Successful Permeability Measurement and Fluid Sampling in 0.1-mD/cP Mobility, Deepwater Angola | SLB
Case Study
Location
Angola, Africa, Offshore
Details

Challenge: Conduct interval pressure transient tests (IPTTs) and collect fluid samples to characterize a low-permeability sandstone reservoir offshore Angola

Solution: Measure pressure and flow fluid for sampling by deploying the Saturn 3D radial probe with its large, circumferential surface flow area that makes it possible to induce and sustain flow in low-mobility formations

Results: Thoroughly evaluated permeability and permeability anisotropy in two zones on the basis of high-quality IPTT data from the Saturn probe, with further insight provided by pressure and viscosity measurements and downhole fluid analysis (DFA) of samples acquired by the Saturn probe even in 0.1-mD/cP mobility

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Successful Permeability Measurement and Fluid Sampling in 0.1-mD/cP Mobility, Deepwater Angola

Saturn 3D radial probe performs IPTTs and collects fluid from a tight sand where conventional probes are ineffective

Permeability too low for conventional testing

An operator needed critical pressure measurements and fluid compositional data for a deepwater appraisal well offshore Angola. However, zones within the consolidated sandstone were of such low permeability that a wireline formation tester with a conventional single probe was not able to measure pressure or extract fluid.

Circumferential fluid flow in low permeability

The Saturn 3D radial probe creates true 3D circumferential flow around the borehole even in very low-permeability formations. Instead of funneling fluid from the reservoir to a single probe, the four self-sealing elliptical ports have the industry's largest surface flow area of 79.44 in2 to quickly establish and maintain flow from the entire circumference of the wellbore. The design of the Saturn probe also minimizes storage volume effects. The result is quicker cleanup times for fluid sampling and the efficient performance of pressure measurements, especially in low-mobility formations where conventional probes cannot function effectively.

Successful IPTTs, DFA, and sampling

With the wellbore angled at 30°, the toolstring comprising the Saturn 3D radial probe and MDT modular formation dynamics tester was reliably conveyed on the TLC tough logging conditions system. The Saturn 3D radial probe made multiple valid pressure measurements in the tight zones of the sand reservoir. Despite mobilities no higher than 0.1 mD/cP in the lower zone, the Saturn probe retrieved samples in an average pumping time of a little more than 4 h per station. At each IPTT station the Saturn probe pumped twice the volume of fluid in half the time that a conventional single probe could extract from a similar well. The conventional probe required an average of 8.5 h per station and achieved no better than 10% contamination.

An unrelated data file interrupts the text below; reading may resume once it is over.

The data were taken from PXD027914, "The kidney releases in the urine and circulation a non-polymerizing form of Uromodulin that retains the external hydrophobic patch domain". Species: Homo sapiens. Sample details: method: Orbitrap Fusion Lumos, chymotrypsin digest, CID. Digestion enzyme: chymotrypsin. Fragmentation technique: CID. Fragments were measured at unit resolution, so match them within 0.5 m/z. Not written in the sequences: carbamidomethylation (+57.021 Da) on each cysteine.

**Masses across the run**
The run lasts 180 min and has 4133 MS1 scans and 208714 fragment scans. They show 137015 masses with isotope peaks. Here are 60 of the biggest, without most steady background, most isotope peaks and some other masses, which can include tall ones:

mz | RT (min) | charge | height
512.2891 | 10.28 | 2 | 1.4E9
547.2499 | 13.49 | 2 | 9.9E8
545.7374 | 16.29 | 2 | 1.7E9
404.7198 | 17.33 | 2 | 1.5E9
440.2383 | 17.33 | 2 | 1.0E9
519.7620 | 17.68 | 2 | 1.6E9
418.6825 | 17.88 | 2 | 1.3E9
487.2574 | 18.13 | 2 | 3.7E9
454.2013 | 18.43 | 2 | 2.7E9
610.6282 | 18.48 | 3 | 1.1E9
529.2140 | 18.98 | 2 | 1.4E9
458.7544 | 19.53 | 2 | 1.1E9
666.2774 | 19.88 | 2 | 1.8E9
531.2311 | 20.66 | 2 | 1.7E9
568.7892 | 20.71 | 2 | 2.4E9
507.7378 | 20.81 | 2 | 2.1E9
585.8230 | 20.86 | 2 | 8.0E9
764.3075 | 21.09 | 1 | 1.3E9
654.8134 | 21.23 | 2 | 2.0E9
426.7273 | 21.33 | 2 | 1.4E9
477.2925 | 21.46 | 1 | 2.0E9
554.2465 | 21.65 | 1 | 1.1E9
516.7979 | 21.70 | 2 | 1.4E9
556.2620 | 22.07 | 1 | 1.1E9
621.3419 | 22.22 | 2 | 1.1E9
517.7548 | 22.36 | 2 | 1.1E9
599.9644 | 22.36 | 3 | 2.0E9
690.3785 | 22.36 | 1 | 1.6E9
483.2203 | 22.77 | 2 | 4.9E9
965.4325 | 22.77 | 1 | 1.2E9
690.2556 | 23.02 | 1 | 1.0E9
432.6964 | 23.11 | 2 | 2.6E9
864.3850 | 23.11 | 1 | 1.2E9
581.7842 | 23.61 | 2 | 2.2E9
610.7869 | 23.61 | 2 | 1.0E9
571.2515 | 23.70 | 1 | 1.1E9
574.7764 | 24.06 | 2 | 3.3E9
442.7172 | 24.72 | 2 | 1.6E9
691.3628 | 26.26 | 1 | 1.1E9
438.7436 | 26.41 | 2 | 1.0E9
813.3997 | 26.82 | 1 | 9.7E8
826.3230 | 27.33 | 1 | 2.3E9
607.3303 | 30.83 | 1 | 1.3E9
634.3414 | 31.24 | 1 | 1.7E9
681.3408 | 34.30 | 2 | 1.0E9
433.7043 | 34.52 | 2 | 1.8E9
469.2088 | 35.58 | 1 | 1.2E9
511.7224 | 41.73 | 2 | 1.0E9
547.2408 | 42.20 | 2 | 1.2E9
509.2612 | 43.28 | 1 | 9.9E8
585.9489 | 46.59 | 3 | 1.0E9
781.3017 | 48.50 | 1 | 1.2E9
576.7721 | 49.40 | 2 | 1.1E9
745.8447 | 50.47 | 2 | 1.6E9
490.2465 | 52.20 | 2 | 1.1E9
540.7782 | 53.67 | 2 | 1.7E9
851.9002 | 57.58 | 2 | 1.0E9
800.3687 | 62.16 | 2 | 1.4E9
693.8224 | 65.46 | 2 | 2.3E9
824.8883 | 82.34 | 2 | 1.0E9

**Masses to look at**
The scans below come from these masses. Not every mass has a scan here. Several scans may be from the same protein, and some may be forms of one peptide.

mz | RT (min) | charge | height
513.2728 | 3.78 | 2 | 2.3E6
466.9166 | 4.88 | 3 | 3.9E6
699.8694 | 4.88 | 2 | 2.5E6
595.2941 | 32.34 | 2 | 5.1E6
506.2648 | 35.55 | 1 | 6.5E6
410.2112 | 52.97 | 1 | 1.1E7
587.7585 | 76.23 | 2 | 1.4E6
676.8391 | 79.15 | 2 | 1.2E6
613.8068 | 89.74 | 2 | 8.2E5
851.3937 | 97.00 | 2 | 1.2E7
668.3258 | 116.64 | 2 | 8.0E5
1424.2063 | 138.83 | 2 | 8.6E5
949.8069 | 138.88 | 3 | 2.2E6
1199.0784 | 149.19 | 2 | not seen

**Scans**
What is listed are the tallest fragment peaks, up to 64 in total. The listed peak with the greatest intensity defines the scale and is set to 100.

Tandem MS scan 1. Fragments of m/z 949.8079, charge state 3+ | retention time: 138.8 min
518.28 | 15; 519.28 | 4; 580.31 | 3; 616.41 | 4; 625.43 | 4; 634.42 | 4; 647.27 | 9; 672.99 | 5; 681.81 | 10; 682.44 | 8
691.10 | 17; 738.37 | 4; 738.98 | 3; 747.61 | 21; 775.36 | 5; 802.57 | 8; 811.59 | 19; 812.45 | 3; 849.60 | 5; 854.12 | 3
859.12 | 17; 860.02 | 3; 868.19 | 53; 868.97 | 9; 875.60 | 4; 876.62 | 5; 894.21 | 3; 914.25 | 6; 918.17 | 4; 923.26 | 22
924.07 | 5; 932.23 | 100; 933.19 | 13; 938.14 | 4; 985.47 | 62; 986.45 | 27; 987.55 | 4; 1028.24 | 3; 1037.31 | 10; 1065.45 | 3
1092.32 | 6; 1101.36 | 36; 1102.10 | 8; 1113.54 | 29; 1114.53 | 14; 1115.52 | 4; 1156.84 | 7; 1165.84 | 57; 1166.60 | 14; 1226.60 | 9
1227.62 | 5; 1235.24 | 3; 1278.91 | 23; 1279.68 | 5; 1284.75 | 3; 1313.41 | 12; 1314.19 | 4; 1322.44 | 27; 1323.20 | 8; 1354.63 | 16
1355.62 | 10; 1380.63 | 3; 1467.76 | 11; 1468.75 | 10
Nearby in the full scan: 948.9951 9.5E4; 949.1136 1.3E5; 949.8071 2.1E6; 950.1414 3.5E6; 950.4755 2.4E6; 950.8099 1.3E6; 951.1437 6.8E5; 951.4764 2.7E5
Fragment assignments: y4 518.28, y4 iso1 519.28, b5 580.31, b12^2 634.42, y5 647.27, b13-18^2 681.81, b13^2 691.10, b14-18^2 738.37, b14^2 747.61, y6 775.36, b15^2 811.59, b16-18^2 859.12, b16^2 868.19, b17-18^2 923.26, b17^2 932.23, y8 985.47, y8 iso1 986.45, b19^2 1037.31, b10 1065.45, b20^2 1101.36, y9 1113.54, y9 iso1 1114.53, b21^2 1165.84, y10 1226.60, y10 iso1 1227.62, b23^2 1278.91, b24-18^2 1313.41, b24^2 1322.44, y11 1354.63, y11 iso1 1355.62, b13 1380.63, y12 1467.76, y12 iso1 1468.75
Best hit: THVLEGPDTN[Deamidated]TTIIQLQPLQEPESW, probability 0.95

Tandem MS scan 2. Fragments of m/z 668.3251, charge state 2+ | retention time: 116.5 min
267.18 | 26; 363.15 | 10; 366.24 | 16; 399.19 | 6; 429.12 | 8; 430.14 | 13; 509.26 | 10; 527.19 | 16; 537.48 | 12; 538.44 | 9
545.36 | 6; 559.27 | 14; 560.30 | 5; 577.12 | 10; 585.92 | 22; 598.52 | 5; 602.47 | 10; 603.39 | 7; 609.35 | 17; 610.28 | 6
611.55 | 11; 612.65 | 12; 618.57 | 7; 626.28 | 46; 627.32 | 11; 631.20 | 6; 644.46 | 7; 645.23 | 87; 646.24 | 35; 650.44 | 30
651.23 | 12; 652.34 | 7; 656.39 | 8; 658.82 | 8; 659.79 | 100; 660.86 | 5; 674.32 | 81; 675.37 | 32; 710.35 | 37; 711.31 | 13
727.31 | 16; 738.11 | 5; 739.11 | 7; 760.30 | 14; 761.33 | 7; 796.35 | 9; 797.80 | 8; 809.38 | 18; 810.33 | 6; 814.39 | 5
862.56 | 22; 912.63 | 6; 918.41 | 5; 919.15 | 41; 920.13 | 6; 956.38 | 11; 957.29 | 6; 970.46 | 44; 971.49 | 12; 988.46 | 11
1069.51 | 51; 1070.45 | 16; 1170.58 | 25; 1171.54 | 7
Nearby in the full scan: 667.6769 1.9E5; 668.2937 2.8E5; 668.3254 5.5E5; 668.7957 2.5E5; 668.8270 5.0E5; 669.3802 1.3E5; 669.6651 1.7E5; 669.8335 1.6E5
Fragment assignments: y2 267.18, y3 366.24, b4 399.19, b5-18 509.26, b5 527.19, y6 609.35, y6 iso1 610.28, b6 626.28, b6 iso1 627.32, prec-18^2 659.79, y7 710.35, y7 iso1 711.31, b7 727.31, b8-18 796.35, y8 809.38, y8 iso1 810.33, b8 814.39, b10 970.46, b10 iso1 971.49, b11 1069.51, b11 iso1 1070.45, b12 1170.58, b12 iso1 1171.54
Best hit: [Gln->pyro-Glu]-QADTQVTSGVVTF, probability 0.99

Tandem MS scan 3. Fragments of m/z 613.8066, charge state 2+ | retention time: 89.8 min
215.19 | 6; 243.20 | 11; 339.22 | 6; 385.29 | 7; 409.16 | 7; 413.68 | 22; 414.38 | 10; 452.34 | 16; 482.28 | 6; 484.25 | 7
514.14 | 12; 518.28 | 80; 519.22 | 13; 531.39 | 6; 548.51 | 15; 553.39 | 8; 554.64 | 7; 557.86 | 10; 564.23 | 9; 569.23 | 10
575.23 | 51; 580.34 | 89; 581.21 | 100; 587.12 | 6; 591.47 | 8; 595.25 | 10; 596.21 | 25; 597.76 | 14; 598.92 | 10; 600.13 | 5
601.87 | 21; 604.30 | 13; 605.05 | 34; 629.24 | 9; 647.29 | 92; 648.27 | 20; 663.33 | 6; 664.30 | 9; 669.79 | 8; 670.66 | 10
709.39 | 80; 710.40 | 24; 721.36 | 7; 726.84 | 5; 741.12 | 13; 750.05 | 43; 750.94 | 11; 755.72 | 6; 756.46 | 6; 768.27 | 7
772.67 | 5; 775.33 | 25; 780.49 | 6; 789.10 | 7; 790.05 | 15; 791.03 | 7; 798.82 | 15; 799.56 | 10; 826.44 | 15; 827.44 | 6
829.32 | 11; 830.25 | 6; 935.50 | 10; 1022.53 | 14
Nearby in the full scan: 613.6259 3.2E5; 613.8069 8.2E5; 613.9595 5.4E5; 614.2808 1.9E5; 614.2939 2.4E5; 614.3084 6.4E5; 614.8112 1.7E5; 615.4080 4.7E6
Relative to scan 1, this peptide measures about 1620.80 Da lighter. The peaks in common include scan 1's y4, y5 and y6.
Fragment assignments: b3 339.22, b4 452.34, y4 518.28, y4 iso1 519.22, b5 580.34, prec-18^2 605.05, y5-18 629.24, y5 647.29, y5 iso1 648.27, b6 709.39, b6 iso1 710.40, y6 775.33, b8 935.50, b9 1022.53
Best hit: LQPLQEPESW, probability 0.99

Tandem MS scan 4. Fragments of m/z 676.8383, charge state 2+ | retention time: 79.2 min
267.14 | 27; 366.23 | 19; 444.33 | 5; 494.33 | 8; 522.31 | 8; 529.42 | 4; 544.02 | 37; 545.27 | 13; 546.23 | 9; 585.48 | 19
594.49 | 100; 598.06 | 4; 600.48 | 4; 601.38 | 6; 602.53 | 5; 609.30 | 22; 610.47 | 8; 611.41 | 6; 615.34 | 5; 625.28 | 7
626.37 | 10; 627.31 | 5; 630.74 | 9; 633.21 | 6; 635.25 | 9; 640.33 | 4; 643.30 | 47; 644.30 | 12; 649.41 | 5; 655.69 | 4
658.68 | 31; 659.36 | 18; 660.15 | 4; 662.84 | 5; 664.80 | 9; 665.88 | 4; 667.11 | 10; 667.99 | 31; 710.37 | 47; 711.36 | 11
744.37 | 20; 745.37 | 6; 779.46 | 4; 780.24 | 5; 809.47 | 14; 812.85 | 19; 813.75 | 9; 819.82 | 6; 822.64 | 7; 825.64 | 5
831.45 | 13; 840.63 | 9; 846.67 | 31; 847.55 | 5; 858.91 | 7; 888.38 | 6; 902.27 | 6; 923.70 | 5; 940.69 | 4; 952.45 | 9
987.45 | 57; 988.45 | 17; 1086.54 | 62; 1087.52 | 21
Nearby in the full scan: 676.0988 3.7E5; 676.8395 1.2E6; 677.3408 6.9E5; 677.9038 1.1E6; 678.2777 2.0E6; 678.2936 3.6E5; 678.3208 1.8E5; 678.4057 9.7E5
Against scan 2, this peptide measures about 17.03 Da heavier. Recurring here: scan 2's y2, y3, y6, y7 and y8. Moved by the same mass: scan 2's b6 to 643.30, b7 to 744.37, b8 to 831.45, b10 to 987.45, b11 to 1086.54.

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High-quality measurements (flagged green in the bottom track) of density by the InSitu Density* fluid density sensor and viscosity by a vibrating wire sensor were made on fluid flowed from the higher mobility upper zone.

DFA of the sampled fluid included in situ fluid viscosity measured with the InSitu Viscosity reservoir fluid viscosity sensor using a vibrating wire sensor. Having accurate viscosity measurements well in advance of laboratory analysis made it possible to derive the permeability and furthered the interpretation of permeability anisotropy from two IPTTs that were conducted by the Saturn 3D radial probe in combination with a monitoring probe spaced just 1.23 m apart. Using the Saturn 3D radial probe instead of a conventional dual-packer configuration isolating an interval of the formation reduced testing time significantly and also lessened supercharging effects.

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The consistency of the superimposed radial flow regimes achieved by the pressure gauges in the Saturn 3D radial probe and the monitoring probe provides high confidence in the results. The derivative plot from the Saturn probe does not have a distinct spherical flow regime; permeability anisotropy is interpreted from simultaneous matching of the Saturn and monitoring probe pressures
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